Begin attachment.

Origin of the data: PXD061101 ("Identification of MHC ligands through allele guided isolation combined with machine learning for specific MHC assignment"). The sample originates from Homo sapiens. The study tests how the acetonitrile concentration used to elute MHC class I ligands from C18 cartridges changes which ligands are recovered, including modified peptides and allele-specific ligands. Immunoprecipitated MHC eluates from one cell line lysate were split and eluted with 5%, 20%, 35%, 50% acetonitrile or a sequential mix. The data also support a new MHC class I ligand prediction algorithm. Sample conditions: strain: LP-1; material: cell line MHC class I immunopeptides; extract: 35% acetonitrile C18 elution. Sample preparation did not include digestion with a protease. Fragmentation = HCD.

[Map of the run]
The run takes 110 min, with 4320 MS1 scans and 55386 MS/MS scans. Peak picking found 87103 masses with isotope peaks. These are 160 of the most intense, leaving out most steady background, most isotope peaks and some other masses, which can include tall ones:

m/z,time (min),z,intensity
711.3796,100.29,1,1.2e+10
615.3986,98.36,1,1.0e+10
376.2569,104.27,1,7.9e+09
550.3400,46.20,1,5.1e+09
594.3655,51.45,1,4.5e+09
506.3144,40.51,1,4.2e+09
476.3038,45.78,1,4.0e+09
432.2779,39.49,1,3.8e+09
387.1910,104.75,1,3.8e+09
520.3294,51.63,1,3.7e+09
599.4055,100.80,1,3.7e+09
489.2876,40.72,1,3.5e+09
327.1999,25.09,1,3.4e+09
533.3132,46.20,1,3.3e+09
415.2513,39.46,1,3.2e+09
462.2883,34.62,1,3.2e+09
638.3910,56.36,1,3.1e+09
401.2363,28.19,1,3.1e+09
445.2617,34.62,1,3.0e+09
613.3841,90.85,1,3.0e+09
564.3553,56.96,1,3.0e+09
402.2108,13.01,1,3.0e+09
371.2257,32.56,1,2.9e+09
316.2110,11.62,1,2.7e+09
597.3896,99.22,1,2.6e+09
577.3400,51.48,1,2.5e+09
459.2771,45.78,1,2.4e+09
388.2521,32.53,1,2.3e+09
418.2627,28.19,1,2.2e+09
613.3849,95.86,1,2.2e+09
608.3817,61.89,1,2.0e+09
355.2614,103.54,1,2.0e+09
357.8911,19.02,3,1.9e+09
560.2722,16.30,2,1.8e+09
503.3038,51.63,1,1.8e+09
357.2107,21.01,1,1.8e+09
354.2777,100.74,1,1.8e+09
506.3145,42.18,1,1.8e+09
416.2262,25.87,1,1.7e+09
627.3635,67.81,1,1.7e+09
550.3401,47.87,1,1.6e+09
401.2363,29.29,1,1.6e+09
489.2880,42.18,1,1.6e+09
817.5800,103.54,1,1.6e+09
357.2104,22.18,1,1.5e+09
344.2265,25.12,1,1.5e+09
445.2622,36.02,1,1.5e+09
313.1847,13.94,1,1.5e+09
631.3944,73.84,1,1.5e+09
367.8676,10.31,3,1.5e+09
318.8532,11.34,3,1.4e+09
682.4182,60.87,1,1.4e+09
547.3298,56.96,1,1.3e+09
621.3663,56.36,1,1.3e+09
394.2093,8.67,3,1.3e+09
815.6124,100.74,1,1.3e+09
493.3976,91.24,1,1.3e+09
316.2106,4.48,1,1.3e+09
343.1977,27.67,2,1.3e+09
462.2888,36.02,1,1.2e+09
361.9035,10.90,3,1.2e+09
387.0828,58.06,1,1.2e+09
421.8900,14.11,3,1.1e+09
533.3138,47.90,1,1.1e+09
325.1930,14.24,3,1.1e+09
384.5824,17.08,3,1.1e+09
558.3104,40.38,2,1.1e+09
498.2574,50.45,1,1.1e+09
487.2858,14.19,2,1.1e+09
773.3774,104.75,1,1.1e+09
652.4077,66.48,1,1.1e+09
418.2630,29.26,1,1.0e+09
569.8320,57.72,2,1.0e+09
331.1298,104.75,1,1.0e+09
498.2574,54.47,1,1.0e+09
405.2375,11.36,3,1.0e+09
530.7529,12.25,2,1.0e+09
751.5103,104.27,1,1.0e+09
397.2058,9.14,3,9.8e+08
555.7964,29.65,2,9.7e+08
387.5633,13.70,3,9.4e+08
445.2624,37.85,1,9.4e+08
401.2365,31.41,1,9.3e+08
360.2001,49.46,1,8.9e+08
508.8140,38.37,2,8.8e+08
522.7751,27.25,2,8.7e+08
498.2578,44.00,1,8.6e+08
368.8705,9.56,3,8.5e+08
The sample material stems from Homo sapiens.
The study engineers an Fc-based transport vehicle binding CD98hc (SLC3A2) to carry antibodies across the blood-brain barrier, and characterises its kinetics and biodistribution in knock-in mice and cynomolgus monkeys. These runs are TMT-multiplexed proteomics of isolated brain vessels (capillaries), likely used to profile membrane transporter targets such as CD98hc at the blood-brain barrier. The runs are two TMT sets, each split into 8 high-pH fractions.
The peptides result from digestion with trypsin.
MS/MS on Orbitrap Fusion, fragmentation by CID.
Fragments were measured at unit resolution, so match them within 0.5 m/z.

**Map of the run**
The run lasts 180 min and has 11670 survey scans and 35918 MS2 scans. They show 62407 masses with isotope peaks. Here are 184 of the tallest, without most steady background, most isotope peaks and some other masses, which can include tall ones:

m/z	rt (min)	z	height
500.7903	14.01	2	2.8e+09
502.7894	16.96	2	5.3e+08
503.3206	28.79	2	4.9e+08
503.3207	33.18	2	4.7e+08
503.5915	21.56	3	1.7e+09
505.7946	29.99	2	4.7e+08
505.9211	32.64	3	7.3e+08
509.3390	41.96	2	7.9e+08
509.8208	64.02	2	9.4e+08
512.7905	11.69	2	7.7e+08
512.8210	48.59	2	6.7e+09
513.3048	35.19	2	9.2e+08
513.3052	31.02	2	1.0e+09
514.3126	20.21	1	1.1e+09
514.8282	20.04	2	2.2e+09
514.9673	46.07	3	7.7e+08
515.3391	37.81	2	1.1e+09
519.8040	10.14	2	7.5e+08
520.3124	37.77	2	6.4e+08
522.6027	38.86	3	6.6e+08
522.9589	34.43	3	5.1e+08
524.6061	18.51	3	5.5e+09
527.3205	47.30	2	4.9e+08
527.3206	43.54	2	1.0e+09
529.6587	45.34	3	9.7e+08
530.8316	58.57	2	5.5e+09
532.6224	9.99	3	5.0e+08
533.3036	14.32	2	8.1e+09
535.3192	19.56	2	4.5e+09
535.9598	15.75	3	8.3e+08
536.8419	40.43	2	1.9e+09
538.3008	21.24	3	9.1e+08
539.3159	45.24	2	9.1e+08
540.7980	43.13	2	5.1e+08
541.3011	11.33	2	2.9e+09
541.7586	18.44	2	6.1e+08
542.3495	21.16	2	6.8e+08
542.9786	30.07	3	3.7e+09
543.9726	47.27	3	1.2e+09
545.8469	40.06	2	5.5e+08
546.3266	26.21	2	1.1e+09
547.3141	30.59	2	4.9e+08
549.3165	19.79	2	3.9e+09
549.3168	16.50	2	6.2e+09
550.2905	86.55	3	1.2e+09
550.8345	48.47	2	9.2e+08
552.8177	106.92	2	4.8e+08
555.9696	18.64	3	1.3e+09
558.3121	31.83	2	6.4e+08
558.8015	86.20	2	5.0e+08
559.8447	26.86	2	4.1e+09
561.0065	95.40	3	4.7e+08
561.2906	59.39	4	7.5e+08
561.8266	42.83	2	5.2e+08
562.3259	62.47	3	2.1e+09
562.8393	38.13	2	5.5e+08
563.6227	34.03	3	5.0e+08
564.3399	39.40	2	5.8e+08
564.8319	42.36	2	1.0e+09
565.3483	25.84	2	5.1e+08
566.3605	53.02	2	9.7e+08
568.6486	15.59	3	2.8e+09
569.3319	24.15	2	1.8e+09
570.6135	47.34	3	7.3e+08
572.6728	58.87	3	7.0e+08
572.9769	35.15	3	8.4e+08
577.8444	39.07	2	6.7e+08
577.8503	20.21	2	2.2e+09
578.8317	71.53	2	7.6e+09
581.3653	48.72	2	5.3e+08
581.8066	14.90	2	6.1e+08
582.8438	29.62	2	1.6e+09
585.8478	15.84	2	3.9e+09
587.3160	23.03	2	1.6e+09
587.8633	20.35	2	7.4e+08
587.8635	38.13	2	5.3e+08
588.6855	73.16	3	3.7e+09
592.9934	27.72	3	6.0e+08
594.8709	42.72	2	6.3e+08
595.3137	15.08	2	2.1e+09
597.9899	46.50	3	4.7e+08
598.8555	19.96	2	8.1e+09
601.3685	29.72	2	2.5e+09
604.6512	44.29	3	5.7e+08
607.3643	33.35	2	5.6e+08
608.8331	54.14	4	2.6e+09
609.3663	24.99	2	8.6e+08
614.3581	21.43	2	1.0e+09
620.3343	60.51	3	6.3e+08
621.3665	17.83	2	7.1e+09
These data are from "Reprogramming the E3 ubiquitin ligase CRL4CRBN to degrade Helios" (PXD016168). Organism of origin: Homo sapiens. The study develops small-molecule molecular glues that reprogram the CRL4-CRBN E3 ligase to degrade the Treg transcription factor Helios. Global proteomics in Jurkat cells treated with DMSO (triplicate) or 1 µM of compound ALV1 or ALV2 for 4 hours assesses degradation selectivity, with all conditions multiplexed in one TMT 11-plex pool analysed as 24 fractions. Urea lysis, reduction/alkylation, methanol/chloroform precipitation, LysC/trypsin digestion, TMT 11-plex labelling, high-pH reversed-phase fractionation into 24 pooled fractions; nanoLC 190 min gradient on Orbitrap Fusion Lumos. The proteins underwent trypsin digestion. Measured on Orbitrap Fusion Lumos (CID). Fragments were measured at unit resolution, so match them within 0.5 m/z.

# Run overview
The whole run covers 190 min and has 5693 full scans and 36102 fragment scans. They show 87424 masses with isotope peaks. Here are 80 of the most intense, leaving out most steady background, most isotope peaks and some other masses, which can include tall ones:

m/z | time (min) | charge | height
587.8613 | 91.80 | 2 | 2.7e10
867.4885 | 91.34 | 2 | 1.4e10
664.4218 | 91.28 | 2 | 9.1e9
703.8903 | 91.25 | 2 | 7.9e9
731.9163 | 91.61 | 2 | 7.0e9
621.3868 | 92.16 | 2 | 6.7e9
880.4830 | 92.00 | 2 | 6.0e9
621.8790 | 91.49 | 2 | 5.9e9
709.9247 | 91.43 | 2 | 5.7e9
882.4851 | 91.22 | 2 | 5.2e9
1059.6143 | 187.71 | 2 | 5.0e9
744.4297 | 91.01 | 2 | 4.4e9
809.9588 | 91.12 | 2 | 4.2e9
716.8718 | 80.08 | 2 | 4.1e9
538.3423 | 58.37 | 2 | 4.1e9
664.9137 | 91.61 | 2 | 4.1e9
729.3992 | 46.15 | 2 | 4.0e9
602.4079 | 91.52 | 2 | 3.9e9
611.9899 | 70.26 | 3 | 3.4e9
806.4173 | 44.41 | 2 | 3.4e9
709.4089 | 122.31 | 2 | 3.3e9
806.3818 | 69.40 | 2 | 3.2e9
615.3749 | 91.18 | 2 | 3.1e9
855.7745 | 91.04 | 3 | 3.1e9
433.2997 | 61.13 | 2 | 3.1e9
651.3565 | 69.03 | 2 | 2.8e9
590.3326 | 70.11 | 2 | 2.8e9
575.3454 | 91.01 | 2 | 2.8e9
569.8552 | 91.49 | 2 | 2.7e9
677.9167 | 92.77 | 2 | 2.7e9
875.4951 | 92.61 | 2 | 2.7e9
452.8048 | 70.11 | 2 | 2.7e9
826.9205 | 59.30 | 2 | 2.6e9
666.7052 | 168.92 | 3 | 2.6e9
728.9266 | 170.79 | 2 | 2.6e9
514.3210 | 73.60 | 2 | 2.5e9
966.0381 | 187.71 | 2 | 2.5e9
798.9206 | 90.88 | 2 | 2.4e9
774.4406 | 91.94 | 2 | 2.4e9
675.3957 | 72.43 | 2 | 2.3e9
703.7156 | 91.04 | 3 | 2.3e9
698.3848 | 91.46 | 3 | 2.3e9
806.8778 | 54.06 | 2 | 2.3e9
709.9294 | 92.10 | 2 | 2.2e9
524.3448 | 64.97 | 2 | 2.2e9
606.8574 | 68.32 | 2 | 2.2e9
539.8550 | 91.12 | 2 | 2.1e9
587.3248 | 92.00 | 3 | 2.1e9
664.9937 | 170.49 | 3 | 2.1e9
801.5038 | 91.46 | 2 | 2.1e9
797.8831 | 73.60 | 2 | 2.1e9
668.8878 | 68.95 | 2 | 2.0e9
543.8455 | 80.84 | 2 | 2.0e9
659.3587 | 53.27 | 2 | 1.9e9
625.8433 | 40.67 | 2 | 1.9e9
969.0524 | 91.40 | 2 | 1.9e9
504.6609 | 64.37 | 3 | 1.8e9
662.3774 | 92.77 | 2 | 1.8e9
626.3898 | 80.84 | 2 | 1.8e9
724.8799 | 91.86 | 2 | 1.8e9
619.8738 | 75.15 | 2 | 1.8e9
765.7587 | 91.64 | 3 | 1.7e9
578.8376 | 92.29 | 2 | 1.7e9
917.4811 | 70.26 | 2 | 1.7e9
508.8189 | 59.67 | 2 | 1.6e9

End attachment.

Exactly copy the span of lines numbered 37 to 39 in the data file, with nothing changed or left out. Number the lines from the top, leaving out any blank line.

357.8911,19.02,3,1.9e+09
560.2722,16.30,2,1.8e+09
503.3038,51.63,1,1.8e+09